Apple users stay committed to their phone brand, says Piper Jaffray analyst. Android and BlackBerry owners? Not so much.
The results of a survey conducted recently by Piper Jaffray analyst Gene Munster lead him to believe that nearly all owners of an Apple iPhone plan to buy another iPhone. Though the sample size is relatively small (216 mobile phone users in Minneapolis), the results still let us speculate on what's going to happen this fall when the next iPhone from Apple arrives.
Munster concludes that 94% of iPhone owners plan to buy another one, probably the iPhone 5. The iPhone 5 (or whatever Apple ends up calling it) is reportedly on track for a September or October release, depending on whose "informed sources" you care to believe.
Verizon Wireless' executives have already hinted that it will sell the new iPhone at the same time it becomes available for AT&T. When it goes on sale, the iPhone 5 will be available to about 200 million customers, between AT&T and Verizon Wireless. That's a huge potential market.
Munster sees a lot of pent-up demand at Verizon Wireless, in particular, for the next version of the iPhone. Though Verizon began selling the iPhone 4 in February, Munster believes that many Verizon customers decided to wait for the newest iPhone to become available before switching. The iPhone 4 was six months old at the time of its launch on Verizon.
With a possible upgrade rate of 94%, that's a lot of loyalty from Apple customers. How does the loyalty of other platform users rate? Not as high, that's for sure.
Munster's numbers suggest that only 47% of Android owners--half as many as the iPhone--plan to upgrade to another Android phone. Instead, 42% of them believe they're going to switch to an iPhone.
BlackBerry's numbers are far worse. Only 26% of those responding to Munster's survey said they are likely to buy another BlackBerry. Instead, 67% said they plan to buy an iPhone. That's gotta be painful for RIM to hear.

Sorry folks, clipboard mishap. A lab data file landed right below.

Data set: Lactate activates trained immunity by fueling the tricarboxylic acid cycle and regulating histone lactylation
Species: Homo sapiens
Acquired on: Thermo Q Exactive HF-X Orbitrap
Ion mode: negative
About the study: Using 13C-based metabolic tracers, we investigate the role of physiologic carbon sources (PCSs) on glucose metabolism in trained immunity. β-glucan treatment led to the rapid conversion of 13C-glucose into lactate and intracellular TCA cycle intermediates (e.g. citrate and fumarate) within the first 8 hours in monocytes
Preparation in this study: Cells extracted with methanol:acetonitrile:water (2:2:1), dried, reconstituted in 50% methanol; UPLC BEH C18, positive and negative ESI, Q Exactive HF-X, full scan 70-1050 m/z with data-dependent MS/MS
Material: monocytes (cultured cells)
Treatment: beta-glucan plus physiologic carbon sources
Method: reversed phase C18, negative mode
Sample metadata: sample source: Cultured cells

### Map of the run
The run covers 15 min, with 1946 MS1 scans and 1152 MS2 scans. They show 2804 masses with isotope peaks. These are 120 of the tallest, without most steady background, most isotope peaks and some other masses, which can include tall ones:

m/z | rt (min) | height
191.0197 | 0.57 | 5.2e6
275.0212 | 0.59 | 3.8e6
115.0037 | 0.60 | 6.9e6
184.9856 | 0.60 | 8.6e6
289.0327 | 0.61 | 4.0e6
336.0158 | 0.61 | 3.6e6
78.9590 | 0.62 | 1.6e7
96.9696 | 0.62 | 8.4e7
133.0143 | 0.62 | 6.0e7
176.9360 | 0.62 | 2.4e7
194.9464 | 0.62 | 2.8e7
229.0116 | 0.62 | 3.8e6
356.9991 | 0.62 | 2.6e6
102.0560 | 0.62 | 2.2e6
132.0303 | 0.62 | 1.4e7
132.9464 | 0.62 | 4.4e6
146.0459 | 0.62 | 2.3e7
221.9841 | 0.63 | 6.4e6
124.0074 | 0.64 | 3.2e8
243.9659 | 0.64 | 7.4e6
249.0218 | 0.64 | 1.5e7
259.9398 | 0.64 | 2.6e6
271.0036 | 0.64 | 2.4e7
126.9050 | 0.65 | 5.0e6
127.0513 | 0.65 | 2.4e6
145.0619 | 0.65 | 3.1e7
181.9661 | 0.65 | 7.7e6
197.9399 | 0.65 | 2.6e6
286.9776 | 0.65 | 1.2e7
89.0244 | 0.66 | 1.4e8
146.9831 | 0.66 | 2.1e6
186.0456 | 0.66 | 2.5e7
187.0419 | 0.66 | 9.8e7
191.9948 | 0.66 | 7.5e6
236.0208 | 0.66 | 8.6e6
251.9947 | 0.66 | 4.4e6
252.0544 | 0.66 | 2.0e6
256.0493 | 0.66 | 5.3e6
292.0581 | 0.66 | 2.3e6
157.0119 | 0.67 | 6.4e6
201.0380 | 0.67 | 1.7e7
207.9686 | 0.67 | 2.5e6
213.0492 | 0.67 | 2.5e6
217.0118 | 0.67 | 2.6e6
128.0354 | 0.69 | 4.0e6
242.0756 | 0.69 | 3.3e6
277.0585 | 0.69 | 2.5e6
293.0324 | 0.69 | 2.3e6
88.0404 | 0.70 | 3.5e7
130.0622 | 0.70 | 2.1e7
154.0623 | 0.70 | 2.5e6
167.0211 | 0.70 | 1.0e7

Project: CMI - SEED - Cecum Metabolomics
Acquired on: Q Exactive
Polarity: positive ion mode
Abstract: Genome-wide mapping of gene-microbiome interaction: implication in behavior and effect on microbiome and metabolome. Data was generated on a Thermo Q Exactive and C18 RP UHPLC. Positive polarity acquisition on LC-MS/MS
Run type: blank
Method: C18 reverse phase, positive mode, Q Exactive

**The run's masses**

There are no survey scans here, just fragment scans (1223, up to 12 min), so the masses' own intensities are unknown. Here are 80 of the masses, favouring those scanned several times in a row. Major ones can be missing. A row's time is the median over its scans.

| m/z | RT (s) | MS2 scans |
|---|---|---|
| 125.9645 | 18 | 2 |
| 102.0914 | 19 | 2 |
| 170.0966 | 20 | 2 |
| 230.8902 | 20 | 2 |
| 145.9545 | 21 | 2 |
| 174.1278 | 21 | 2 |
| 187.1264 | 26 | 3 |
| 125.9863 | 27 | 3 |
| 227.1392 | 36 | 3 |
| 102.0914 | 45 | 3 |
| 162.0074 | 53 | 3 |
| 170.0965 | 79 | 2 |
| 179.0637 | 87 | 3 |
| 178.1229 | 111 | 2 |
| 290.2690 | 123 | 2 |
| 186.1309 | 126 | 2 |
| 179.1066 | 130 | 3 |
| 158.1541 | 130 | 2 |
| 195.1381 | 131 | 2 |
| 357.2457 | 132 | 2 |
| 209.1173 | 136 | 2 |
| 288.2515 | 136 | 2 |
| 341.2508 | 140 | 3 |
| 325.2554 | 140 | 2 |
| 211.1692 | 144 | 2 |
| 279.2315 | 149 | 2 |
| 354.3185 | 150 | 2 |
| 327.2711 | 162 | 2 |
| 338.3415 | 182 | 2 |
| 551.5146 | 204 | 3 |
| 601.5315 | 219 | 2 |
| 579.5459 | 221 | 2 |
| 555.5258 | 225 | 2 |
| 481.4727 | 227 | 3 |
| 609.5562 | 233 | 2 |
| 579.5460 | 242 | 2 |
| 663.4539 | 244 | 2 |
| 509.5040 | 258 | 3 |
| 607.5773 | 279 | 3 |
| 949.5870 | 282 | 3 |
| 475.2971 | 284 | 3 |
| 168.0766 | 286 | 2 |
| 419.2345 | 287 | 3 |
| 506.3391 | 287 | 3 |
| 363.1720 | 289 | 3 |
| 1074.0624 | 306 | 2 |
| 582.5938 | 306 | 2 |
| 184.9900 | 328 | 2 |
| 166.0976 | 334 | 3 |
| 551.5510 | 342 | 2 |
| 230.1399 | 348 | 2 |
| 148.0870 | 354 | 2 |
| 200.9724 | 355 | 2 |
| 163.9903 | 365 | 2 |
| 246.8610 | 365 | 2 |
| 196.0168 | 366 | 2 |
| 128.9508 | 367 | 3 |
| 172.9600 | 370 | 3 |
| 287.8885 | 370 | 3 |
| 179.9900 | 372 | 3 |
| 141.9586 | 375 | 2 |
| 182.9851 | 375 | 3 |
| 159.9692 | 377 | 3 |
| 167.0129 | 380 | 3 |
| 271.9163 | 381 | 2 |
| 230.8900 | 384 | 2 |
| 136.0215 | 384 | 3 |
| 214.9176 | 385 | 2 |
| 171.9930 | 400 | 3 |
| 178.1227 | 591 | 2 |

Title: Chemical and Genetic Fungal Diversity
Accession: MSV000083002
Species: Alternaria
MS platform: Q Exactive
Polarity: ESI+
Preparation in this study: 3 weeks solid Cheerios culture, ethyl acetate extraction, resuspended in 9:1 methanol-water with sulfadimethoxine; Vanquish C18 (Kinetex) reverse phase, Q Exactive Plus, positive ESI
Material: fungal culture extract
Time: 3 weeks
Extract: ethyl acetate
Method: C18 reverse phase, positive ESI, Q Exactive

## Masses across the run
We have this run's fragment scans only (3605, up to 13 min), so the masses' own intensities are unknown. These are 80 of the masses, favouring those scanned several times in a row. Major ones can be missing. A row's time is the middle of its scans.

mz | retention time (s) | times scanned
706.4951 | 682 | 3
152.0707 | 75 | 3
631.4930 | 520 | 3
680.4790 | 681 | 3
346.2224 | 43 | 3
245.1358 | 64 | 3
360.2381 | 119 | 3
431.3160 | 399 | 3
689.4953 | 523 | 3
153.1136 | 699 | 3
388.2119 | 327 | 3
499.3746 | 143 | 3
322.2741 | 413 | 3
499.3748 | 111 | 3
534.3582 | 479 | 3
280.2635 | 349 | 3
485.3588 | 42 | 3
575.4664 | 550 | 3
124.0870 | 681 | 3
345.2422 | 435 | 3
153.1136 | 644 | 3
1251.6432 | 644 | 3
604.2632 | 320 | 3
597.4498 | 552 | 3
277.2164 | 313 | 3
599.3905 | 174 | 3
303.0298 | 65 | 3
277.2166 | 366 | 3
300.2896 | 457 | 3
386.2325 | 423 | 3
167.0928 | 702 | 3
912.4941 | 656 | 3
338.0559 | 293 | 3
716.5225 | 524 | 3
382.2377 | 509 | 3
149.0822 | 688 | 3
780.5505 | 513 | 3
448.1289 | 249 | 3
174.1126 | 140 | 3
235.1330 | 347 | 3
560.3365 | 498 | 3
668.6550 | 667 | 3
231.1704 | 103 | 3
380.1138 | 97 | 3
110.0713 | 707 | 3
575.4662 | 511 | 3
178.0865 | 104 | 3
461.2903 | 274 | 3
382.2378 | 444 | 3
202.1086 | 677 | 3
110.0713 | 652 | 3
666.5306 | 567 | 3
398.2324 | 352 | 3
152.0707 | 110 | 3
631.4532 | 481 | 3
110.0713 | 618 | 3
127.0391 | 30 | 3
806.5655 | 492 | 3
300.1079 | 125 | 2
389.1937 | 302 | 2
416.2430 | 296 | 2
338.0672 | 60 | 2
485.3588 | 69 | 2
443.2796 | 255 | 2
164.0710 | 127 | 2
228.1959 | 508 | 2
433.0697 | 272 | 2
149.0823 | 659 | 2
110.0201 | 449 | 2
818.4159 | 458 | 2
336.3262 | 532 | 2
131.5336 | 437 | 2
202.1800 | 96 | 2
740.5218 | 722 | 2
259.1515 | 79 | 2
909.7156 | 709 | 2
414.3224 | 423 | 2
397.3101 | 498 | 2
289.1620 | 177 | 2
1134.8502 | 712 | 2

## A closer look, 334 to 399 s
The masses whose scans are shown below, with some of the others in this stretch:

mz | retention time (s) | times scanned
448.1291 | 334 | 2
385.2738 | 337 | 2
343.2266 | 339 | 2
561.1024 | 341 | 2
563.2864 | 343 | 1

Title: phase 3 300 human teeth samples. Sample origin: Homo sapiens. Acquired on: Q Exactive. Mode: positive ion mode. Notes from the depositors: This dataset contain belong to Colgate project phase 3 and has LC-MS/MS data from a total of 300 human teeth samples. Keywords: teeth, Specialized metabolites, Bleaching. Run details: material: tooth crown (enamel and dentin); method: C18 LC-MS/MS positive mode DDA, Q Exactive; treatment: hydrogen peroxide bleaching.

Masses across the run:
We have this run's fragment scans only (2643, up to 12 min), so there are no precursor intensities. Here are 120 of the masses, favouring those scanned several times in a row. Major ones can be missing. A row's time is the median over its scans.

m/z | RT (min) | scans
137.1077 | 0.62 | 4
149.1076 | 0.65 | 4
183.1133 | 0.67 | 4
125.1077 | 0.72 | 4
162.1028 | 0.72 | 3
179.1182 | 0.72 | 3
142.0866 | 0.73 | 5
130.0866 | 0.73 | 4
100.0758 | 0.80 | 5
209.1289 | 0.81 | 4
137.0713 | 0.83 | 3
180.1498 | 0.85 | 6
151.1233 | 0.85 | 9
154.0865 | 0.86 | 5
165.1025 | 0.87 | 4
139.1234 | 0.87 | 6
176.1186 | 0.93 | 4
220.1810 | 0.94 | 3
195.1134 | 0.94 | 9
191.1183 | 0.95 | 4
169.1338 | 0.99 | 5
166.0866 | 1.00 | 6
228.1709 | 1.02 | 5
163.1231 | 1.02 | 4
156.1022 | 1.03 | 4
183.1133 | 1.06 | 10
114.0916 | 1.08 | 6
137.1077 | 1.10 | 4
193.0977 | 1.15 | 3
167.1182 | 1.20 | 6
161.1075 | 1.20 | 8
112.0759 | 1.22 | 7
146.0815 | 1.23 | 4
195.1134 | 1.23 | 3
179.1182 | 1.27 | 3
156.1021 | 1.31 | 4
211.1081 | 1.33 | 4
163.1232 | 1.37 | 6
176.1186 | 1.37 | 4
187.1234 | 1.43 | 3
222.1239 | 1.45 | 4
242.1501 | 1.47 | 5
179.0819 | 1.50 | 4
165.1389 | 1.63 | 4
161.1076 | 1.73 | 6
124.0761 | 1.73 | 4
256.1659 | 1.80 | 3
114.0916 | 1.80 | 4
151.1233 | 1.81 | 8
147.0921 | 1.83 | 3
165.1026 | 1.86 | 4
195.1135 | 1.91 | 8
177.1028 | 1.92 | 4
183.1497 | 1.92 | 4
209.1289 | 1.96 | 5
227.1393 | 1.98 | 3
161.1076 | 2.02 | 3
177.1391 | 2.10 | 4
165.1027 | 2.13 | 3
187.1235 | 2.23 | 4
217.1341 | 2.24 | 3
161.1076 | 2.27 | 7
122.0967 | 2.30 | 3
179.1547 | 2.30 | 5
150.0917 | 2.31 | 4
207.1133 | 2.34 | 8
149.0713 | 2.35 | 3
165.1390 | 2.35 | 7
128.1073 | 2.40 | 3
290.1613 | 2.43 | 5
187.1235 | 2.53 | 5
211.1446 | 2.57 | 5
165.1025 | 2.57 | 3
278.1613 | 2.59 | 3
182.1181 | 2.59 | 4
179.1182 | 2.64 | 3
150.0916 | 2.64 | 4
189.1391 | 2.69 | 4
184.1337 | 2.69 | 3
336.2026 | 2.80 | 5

The overall conclusion reached by Munster after examining the results of this poll is that Apple's share of the U.S. market is primed to blast off when the iPhone 5 becomes available later this year. Not a stunningly unique conclusion, given that the iPhone 5 will arrive three to four months later this year than it has in past years, and all of its predecessors have been successful devices.
While I have no doubt that the next version of the iPhone will be a success, the real question is what sort of dent it puts into the seemingly endless growth rate of Android adoption. Android's growth rate is nothing short of phenomenal, and shows no signs of slowing down. Google is activating 550,000 Android handsets per day, and the company is due to release a major new version of Android--Ice Cream Sandwich--later this year. It's just as likely that Android users are savvy enough to know that a better version of the operating system is on the way. They may hold off adopting until the new system is available on store shelves.
Similarly, Research In Motion is introducing at least six new handsets running BlackBerry 7 throughout the remaining five months of the year. Surely RIM will position its new devices as a strong business alternative to the Android and iOS platforms. Unless RIM's new BlackBerrys redefine the overall experience, however, it is doubtful they'll have the impact the company is looking for.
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